1

Le chanteur, qui est beaucoup aimé par ses fans, va chanter au concert demain.

Which of the following replacements of the relative clause are correct?

(a) Le chanteur, étant beaucoup aimé par ses fans, va chanter au concert demain.

(b) Le chanteur, beaucoup aimé par ses fans, va chanter au concert demain.

(c) Étant beaucoup aimé par ses fans, le chanteur va chanter au concert demain.

(d) Beaucoup aimé par ses fans, le chanteur va chanter au concert demain.

  • On peut aussi dire ici: "qui est beaucoup aimé de ses fans". – Frank Feb 1 '17 at 23:46
  • étant beacoup aimé par ses fans can mean: puisqu'il est très aimé de x; And beacoup aimé should be: Très aimé. – Lambie Feb 2 '17 at 14:35
3

I think they are all grammatically acceptable. But I would say (just to make things sounds more natural):

(a) Le chanteur, étant très aimé de/par ses fans, va chanter au concert demain.

(b) Le chanteur, très aimé de/par ses fans, va chanter au concert demain.

(c) Étant très aimé de/par ses fans, le chanteur va chanter au concert demain.

(d) Très aimé de/par ses fans, le chanteur va chanter au concert demain.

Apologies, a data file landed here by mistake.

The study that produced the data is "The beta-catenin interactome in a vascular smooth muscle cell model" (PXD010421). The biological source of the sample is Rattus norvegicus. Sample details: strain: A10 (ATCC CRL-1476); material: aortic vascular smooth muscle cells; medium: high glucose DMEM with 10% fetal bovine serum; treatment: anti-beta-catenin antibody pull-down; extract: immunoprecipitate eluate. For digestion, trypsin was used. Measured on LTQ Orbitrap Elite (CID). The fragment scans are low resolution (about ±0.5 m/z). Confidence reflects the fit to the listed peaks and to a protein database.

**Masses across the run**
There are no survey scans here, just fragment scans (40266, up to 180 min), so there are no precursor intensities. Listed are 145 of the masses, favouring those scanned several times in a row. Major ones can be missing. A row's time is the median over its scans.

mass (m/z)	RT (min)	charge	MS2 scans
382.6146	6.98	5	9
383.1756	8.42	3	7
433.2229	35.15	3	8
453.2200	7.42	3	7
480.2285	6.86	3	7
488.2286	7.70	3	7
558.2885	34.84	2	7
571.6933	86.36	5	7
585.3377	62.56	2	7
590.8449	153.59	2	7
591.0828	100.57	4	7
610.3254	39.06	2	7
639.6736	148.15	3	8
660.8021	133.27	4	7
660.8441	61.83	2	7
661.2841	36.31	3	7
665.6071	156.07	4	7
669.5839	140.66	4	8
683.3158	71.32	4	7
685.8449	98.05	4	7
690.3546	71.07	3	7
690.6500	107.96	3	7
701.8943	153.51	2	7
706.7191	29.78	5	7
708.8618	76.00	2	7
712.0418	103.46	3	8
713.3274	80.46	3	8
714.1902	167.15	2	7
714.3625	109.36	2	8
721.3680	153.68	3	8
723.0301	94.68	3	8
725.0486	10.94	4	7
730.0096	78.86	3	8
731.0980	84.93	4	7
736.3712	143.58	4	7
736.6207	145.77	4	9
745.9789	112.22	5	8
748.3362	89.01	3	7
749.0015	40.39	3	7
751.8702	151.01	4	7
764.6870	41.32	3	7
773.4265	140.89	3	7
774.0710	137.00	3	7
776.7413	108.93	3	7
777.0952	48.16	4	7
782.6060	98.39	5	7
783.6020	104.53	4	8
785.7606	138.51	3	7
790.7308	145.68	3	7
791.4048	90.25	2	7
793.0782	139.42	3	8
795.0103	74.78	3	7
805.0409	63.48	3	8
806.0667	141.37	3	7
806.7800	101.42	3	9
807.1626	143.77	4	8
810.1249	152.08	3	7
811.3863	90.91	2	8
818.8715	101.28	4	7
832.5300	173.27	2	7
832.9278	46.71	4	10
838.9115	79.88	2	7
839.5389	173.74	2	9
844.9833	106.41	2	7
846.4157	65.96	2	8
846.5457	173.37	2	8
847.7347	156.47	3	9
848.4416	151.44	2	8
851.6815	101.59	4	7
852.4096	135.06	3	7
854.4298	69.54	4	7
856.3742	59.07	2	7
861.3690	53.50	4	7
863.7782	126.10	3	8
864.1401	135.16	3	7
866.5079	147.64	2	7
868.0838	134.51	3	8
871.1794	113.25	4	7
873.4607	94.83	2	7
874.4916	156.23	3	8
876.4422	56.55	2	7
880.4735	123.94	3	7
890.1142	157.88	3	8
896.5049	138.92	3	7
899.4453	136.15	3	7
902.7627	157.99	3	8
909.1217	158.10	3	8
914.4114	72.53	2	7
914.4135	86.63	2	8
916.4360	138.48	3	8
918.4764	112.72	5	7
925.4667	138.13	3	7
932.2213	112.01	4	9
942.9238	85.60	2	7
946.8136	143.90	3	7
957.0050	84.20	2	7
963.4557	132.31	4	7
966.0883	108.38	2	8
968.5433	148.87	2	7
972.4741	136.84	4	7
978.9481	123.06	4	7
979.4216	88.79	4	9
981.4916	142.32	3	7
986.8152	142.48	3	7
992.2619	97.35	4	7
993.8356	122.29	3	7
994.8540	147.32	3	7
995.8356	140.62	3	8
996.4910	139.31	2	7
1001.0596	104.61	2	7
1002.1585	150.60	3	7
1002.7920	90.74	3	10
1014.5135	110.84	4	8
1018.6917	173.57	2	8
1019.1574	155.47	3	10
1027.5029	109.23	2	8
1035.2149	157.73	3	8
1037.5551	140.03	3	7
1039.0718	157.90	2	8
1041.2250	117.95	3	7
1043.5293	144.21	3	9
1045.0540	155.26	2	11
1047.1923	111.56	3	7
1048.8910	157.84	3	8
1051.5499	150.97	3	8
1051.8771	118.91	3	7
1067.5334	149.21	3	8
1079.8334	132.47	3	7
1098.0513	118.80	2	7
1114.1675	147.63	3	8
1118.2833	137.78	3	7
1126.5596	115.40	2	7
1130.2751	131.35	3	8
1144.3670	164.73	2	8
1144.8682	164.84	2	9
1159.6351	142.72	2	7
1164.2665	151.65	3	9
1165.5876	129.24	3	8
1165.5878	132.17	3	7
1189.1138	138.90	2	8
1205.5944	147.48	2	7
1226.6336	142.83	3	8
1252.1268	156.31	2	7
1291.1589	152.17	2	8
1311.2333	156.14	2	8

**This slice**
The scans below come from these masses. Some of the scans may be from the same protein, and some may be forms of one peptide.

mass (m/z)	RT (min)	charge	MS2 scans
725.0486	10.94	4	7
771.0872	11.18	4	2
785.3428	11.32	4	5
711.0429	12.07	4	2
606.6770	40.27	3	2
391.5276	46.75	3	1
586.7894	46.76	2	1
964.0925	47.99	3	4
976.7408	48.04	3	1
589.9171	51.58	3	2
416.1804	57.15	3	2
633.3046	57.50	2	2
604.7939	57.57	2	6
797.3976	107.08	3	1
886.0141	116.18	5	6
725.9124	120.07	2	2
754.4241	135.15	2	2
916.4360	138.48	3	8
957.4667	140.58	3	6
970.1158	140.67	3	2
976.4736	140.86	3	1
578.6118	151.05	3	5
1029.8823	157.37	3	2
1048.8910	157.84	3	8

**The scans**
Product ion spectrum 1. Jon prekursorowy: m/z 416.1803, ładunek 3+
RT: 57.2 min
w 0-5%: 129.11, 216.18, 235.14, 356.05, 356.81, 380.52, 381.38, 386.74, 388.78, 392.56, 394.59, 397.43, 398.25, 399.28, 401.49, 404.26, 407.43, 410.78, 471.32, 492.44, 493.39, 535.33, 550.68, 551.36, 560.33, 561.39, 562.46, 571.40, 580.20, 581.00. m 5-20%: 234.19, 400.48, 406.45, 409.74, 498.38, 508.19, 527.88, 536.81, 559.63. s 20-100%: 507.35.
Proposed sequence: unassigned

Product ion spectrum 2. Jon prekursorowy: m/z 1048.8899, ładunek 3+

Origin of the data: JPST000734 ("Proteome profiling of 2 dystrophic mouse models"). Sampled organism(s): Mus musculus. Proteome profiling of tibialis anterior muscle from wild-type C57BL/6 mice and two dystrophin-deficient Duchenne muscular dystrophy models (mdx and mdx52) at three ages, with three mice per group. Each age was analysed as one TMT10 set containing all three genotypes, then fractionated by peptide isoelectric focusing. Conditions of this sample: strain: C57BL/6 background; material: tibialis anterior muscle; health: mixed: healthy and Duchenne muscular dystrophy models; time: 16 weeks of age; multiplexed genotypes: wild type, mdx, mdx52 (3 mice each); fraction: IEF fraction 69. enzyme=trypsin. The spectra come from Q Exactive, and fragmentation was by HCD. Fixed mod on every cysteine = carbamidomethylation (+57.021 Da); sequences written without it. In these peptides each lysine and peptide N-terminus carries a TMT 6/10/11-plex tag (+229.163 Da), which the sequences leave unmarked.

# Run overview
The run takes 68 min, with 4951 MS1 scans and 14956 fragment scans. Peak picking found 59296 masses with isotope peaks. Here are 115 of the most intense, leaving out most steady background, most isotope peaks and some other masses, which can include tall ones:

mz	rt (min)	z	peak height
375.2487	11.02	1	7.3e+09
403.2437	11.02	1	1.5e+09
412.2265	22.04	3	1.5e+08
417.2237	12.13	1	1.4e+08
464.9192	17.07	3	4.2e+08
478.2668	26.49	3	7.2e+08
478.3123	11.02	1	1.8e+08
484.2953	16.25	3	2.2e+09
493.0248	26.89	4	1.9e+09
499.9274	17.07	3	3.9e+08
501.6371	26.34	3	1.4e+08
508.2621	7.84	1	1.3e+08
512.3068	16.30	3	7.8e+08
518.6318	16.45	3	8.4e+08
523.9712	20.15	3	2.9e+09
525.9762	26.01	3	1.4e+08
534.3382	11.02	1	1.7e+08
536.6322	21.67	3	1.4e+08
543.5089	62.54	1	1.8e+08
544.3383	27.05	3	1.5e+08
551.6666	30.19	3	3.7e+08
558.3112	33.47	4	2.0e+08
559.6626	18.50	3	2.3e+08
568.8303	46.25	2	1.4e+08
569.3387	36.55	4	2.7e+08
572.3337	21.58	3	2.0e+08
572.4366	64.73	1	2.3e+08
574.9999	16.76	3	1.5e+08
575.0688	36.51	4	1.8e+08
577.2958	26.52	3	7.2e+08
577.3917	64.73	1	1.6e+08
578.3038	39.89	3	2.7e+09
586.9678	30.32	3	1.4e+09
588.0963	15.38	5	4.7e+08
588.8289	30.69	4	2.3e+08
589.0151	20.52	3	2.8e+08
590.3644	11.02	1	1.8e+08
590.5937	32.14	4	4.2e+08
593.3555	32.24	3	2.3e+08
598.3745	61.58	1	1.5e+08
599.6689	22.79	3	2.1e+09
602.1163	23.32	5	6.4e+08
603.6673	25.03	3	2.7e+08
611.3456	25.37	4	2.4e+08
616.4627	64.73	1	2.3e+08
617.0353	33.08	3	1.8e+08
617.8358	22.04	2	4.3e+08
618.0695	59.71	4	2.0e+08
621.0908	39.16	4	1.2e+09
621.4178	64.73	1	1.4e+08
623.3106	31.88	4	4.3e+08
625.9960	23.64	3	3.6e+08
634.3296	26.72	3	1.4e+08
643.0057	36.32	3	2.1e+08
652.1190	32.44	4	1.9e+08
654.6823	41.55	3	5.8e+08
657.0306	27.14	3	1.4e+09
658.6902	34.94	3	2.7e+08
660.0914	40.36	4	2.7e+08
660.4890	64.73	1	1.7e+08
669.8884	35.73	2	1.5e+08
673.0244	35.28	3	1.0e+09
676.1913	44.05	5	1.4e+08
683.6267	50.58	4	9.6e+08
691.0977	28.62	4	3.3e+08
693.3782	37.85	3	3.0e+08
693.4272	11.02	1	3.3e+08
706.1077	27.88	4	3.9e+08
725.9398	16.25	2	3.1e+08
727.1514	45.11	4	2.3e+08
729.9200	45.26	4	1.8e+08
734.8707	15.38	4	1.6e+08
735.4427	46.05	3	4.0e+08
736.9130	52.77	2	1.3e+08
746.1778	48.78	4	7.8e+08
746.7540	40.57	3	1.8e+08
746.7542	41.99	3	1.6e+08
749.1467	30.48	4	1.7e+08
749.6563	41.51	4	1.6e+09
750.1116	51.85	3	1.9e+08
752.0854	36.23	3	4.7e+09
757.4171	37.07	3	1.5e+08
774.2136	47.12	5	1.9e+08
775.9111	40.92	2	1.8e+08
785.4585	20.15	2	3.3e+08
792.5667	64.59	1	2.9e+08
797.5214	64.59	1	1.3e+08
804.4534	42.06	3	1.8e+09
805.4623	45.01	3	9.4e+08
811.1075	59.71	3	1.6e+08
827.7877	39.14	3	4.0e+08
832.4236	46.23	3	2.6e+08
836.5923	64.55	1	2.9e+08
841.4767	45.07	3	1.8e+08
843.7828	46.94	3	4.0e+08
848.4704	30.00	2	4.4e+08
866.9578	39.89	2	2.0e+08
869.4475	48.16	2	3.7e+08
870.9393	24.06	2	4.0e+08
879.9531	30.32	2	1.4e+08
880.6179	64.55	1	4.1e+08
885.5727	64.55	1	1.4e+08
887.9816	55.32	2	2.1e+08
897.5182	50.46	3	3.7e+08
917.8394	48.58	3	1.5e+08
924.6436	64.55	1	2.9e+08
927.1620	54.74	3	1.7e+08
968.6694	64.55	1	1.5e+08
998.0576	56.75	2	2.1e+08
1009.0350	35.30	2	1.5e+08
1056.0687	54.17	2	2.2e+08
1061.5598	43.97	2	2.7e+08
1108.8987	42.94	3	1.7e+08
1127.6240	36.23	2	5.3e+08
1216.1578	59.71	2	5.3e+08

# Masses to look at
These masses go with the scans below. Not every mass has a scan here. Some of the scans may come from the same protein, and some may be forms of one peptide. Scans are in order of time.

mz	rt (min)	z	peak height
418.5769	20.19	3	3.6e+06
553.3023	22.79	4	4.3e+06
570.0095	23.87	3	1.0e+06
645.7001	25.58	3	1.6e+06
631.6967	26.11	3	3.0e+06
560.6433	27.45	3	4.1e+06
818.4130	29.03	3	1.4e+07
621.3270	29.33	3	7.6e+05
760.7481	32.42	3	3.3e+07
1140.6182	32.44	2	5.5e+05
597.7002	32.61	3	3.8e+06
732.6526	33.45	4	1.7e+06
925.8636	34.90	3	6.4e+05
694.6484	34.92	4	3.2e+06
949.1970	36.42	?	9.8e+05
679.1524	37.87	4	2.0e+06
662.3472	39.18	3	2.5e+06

But the meaning changes quite a bit. Originally, we were just adding a precision about the singer with "qui...": that singer happens to be loved by his fans. In a,b,c,d though, we are now saying that the reason he is going to sing tomorrow is that he is loved by his fans. That was not present at all in the original "qui...". We have not just replaced the relative clause, but also changed the meaning!

So I would say that you cannot really replace the relative clause in this way while preserving the meaning, at least not in this case.

Note: (b) and (d) could IMHO go both ways: they could be understood to have the exact same meaning as the original sentence with the relative, or to introduce causation. The other 2, in my opinion, would normally be understood to introduce causation quite strongly.

  • I disagree on the fact that the meaning changed in a,b,c and d. Using "étant" introduces a causation as you said, but there is not necessarily one in (b) and (d). Qui implies the two clauses are unrelated to each other, but in (b) and (c) they are correlated. It's up to you to interpret them as linked or not. – Teleporting Goat Feb 2 '17 at 11:16
  • I mean you can say (b) and (d) with (seemingly) unrelated clauses, but not (a) and (d), they need causation. – Teleporting Goat Feb 2 '17 at 11:17
  • @TeleportingGoat - (b) and (d) can go both ways indeed. I noted that (b) dos, I can add (d). – Frank Feb 2 '17 at 15:30
  • (d) feels might go towards causation, because of its position at the beginning of the sentence. – Frank Feb 2 '17 at 15:32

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